National Multicultural Institute’s nine-step model
In their efforts to "win" and be "right", people often let disagreement escalate into a futile and frustrating struggle for
power. But conflict doesn‘t have to be adversarial. When handled carefully, a conflict can defuse hostility, generate
alliances, and stimulate creative solutions. In the case of confronting an issue that has been ignored or avoided, conflict
can be especially liberating. And the basic tools of conflict resolution can be learned and practiced by anyone. Conflict
is an inevitable part of life; therefore it makes sense to learn some simple conflict resolution strategies.
First, take a moment to reflect on a stressful conflict from your recent past. Then as you review the following guidelines,
mentally compare each suggestion to what actually happened in your conflict. Imagine how things might have gone
differently and pinpoint your particular strengths and weaknesses. Finally, consider how you might adapt your
approach to improve the outcome of future conflicts.
Listen with respect and openness: Before you even begin a discussion, calm yourself and step back from your
emotions. Try not to take the situation personally, even if you feel defensive or under attack. Let go of grudges
and preconceptions so that you enter the conversation with an open mind. Imagine that you are hearing
everything for the first time.
Look at the situation from the other person’s perspective: It‘s easy to get trapped in tunnel vision, in
which we convince ourselves that our way is the only way. Especially if the conflict surrounds a longstanding
problem, it‘s difficult to see things as the other person might see them. But it is crucial to set your pride aside and
really listen. Avoid assumptions and ask questions if you don‘t understand. Verbally summarize what you heard
them say and ask for confirmation or clarification.
Let the other person hear an explanation of your perspective. Explain your viewpoint clearly and
patiently. Make sure to separate the person from the problem. In other words, focus on behaviors or situations
that you want to change rather than personal traits. If you remain calm, use ―I‖ statements and non-judgmental
language, and stick to the facts during this step, then you increase the likelihood that the other person will listen.
Recognize similarities and differences. Part of this involves defining the problem to ensure that you are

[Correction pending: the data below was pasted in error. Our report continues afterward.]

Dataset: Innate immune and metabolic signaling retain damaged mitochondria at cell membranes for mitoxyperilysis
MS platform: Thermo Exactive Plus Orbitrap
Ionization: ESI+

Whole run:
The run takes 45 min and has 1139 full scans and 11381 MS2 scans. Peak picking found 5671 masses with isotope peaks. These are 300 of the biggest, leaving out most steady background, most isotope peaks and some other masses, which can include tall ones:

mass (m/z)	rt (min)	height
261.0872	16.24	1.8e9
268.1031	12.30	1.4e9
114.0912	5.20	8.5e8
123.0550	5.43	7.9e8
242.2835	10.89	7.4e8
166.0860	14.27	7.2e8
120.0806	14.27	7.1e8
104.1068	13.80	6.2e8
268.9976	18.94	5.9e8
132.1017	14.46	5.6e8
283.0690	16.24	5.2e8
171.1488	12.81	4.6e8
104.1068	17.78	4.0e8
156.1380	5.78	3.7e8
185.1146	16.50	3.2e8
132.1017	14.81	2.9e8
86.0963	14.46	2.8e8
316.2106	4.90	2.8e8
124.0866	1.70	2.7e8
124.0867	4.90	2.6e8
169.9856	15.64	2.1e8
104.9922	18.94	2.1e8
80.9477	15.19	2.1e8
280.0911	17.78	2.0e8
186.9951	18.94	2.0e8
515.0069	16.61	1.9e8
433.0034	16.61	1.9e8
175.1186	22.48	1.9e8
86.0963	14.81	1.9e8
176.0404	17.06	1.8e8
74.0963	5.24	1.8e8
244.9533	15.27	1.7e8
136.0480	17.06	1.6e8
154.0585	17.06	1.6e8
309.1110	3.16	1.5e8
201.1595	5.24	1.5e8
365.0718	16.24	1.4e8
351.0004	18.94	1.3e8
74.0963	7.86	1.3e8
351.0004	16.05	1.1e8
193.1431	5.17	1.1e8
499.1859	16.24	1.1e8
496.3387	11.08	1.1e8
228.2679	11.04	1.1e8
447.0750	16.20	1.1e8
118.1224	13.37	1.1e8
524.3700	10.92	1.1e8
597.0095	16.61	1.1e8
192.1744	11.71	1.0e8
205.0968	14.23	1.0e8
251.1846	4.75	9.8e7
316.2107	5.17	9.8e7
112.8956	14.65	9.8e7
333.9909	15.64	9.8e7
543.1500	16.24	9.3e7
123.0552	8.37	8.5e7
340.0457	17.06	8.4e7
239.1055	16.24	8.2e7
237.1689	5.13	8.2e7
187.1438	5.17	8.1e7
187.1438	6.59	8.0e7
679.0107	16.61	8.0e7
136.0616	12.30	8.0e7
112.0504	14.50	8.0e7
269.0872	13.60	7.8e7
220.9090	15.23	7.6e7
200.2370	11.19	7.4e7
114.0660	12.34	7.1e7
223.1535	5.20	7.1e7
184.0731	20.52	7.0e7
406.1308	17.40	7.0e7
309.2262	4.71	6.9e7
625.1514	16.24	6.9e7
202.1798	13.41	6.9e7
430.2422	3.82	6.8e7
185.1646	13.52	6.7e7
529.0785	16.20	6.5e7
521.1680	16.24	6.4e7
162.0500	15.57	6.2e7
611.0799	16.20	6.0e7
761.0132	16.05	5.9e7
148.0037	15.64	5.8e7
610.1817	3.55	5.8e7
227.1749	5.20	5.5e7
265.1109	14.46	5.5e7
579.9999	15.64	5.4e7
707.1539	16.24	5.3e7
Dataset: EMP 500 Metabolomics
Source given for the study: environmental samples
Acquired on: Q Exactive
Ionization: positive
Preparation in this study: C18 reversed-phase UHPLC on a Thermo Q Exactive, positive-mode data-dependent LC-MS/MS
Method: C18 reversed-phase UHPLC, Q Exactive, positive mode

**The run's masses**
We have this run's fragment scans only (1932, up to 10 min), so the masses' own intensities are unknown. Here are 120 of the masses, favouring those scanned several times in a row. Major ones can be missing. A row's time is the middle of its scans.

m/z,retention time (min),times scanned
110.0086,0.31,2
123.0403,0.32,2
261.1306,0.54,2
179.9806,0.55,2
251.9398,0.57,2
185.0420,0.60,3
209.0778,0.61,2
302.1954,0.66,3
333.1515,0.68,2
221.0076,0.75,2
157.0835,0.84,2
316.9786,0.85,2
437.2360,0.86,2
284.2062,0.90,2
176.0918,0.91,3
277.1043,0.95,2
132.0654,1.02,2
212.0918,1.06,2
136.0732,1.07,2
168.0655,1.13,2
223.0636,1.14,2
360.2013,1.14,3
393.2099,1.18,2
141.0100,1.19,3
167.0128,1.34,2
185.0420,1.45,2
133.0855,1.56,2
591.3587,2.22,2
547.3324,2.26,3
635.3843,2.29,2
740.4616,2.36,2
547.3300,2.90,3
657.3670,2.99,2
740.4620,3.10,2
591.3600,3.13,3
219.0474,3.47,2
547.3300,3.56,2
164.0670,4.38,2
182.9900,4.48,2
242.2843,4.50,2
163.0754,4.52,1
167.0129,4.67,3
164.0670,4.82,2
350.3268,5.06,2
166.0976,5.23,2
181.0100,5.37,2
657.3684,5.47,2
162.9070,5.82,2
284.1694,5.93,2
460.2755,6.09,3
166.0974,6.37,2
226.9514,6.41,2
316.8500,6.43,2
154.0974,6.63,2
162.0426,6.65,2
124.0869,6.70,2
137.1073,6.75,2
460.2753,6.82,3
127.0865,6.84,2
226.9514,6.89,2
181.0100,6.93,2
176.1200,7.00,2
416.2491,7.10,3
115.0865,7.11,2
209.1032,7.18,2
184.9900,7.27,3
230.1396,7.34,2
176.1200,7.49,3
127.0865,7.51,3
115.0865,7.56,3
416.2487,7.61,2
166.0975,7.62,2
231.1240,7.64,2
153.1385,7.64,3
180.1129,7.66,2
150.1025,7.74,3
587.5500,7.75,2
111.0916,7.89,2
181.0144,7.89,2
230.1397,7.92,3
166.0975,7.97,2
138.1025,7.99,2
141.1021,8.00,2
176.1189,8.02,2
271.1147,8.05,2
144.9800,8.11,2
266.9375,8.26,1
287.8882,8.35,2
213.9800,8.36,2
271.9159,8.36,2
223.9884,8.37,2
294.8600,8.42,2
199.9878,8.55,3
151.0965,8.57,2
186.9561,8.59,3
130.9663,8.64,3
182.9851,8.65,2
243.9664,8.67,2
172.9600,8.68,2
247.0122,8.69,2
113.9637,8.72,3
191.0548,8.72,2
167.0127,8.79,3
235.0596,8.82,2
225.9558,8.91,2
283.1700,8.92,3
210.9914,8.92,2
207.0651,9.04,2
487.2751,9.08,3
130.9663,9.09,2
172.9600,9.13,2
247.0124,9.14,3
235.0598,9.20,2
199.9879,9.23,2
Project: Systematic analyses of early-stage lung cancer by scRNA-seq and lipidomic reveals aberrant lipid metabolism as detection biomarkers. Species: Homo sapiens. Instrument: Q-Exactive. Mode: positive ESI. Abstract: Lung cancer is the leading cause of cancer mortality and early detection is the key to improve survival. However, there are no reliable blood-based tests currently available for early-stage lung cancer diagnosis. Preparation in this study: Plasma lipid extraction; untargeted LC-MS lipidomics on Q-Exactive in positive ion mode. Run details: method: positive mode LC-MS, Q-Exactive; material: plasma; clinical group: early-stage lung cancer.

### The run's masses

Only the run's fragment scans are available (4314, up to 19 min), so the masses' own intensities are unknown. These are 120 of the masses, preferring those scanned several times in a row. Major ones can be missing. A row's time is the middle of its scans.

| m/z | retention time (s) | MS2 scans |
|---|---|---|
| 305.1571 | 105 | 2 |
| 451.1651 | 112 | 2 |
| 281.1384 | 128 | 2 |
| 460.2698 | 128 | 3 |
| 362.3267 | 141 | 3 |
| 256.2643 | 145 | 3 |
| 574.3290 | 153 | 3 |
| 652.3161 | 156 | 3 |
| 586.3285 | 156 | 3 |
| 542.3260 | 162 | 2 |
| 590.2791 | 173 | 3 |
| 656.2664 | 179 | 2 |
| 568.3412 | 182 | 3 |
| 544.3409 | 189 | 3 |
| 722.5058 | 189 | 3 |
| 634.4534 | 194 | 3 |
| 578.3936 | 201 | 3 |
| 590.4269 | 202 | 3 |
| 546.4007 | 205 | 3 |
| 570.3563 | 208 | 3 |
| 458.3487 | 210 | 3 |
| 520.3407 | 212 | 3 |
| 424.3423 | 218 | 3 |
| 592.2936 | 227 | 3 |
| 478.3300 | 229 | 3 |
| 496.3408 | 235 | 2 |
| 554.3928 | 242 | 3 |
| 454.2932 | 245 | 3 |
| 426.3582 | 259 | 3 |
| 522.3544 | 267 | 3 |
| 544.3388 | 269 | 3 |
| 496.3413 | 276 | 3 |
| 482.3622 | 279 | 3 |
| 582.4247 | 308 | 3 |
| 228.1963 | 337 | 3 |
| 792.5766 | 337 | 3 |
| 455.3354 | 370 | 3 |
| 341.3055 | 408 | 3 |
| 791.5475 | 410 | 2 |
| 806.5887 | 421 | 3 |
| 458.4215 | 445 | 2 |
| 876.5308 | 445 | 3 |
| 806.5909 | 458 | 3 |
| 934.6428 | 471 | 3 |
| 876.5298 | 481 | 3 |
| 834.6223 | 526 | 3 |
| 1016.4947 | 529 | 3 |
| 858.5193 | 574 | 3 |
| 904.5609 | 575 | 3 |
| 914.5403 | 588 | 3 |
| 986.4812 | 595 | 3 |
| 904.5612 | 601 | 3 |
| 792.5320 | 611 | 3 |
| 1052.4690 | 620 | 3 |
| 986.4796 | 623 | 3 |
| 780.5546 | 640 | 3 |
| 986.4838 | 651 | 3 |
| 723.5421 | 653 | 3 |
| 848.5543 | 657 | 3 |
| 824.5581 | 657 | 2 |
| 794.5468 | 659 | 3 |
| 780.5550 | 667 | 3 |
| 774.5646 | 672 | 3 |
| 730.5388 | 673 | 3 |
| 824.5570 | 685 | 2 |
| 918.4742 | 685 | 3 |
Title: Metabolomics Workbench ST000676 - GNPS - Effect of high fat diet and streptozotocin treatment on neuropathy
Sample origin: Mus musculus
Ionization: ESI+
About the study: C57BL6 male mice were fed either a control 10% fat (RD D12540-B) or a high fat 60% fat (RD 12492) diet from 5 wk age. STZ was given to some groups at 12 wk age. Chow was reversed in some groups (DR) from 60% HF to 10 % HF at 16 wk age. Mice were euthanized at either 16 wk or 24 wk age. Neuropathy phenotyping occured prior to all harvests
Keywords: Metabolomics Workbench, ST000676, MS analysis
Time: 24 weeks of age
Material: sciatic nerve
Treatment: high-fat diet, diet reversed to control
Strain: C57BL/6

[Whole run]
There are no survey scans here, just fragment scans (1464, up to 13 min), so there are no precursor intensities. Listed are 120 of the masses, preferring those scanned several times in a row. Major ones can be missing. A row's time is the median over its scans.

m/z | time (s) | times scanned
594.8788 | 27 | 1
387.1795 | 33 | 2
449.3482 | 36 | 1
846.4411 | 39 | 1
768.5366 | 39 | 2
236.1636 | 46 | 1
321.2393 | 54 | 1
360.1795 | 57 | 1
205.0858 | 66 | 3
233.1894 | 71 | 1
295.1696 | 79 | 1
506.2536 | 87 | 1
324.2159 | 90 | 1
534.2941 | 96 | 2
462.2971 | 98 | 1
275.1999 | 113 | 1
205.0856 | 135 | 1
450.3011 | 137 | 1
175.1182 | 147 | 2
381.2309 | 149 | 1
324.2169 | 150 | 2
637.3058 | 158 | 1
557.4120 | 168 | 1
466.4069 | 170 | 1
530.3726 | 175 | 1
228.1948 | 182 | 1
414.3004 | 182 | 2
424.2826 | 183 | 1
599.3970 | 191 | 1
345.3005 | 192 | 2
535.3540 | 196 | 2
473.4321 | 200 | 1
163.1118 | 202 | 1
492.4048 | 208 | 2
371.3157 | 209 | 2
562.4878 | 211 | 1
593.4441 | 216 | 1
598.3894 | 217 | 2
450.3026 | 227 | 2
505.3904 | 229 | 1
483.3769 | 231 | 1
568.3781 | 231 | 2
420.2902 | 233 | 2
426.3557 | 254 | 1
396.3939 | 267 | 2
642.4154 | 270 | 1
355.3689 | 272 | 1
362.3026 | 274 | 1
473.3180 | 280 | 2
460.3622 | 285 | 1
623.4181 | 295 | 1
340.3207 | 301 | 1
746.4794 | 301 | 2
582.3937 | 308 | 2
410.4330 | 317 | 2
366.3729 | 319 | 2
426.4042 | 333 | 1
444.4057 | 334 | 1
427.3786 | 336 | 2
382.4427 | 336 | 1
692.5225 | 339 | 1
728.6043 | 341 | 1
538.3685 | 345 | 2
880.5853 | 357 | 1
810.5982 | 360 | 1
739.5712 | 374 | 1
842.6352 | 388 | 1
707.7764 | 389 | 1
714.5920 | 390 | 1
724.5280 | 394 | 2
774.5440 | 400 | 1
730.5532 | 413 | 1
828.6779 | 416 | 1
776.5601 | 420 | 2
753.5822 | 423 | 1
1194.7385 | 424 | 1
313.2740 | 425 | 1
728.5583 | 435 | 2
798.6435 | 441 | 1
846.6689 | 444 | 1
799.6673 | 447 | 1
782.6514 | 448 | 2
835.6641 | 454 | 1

talking about the same issue. Too often, people skip this step and simply assume that their respective complaints
or goals are mutual. But it‘s necessary to state the problem explicitly to avoid circling and frustration. Once you
establish that you‘re talking about the same problem, there are always at least one or two points on which you
already see things similarly. If you can‘t find any common ground, you might need to return to step one. As you
identify differences, be careful not to use an accusatory or judgmental tone of voice.
Acknowledge any cultural differences. Sometimes gender, race, religion, and other aspects of cultural
identity and values remain an unspoken but powerful factor in a conflict. It‘s not always easy to bring these into
the open, but open acknowledgment of cultural differences can help define the relevant issues and sort out
underlying unconscious motivations.
Look for common ground. Find something—anything—to agree on, even if it‘s just being able to name a
common goal. Remind yourself that everyone will benefit if you can see this as a cooperative process.
Recommend action. Be creative. Brainstorm as many possibilities as you can without worrying about how to
achieve them. Even outlandish ideas might inspire other, more viable ones.
Determine what adaptations each person is willing to make to find a satisfactory
alternative. Where can you be flexible? What are your priorities and needs? See if you can sacrifice a little to
accomplish your broader objectives. This is when keeping the ―big picture‖ in mind matters most.
Negotiate an agreement. Be realistic. You may decide you need to meet again for further discussion. You may
have to check with other stakeholders to get their approval for your solutions. Or in some cases, you may just
have to agree to disagree. If you find yourself stuck, consider hiring a professional mediator.
In the heat of the moment, it sometimes feels more important to be right than to maintain a respectful, win-win
attitude. But if you approach your conflict with goodwill, calm, and trust in the collaborative process, you‘ll find that
even monumental conflicts can be overcome.
In most cases, conflict is about more than one issue; it‘s about a relationship. Recognize that with a little give and take,
the conflict resolution process has the potential to strengthen your rapport with others. And each successful resolution
will give you the confidence and abilities to negotiate future encounters with ease.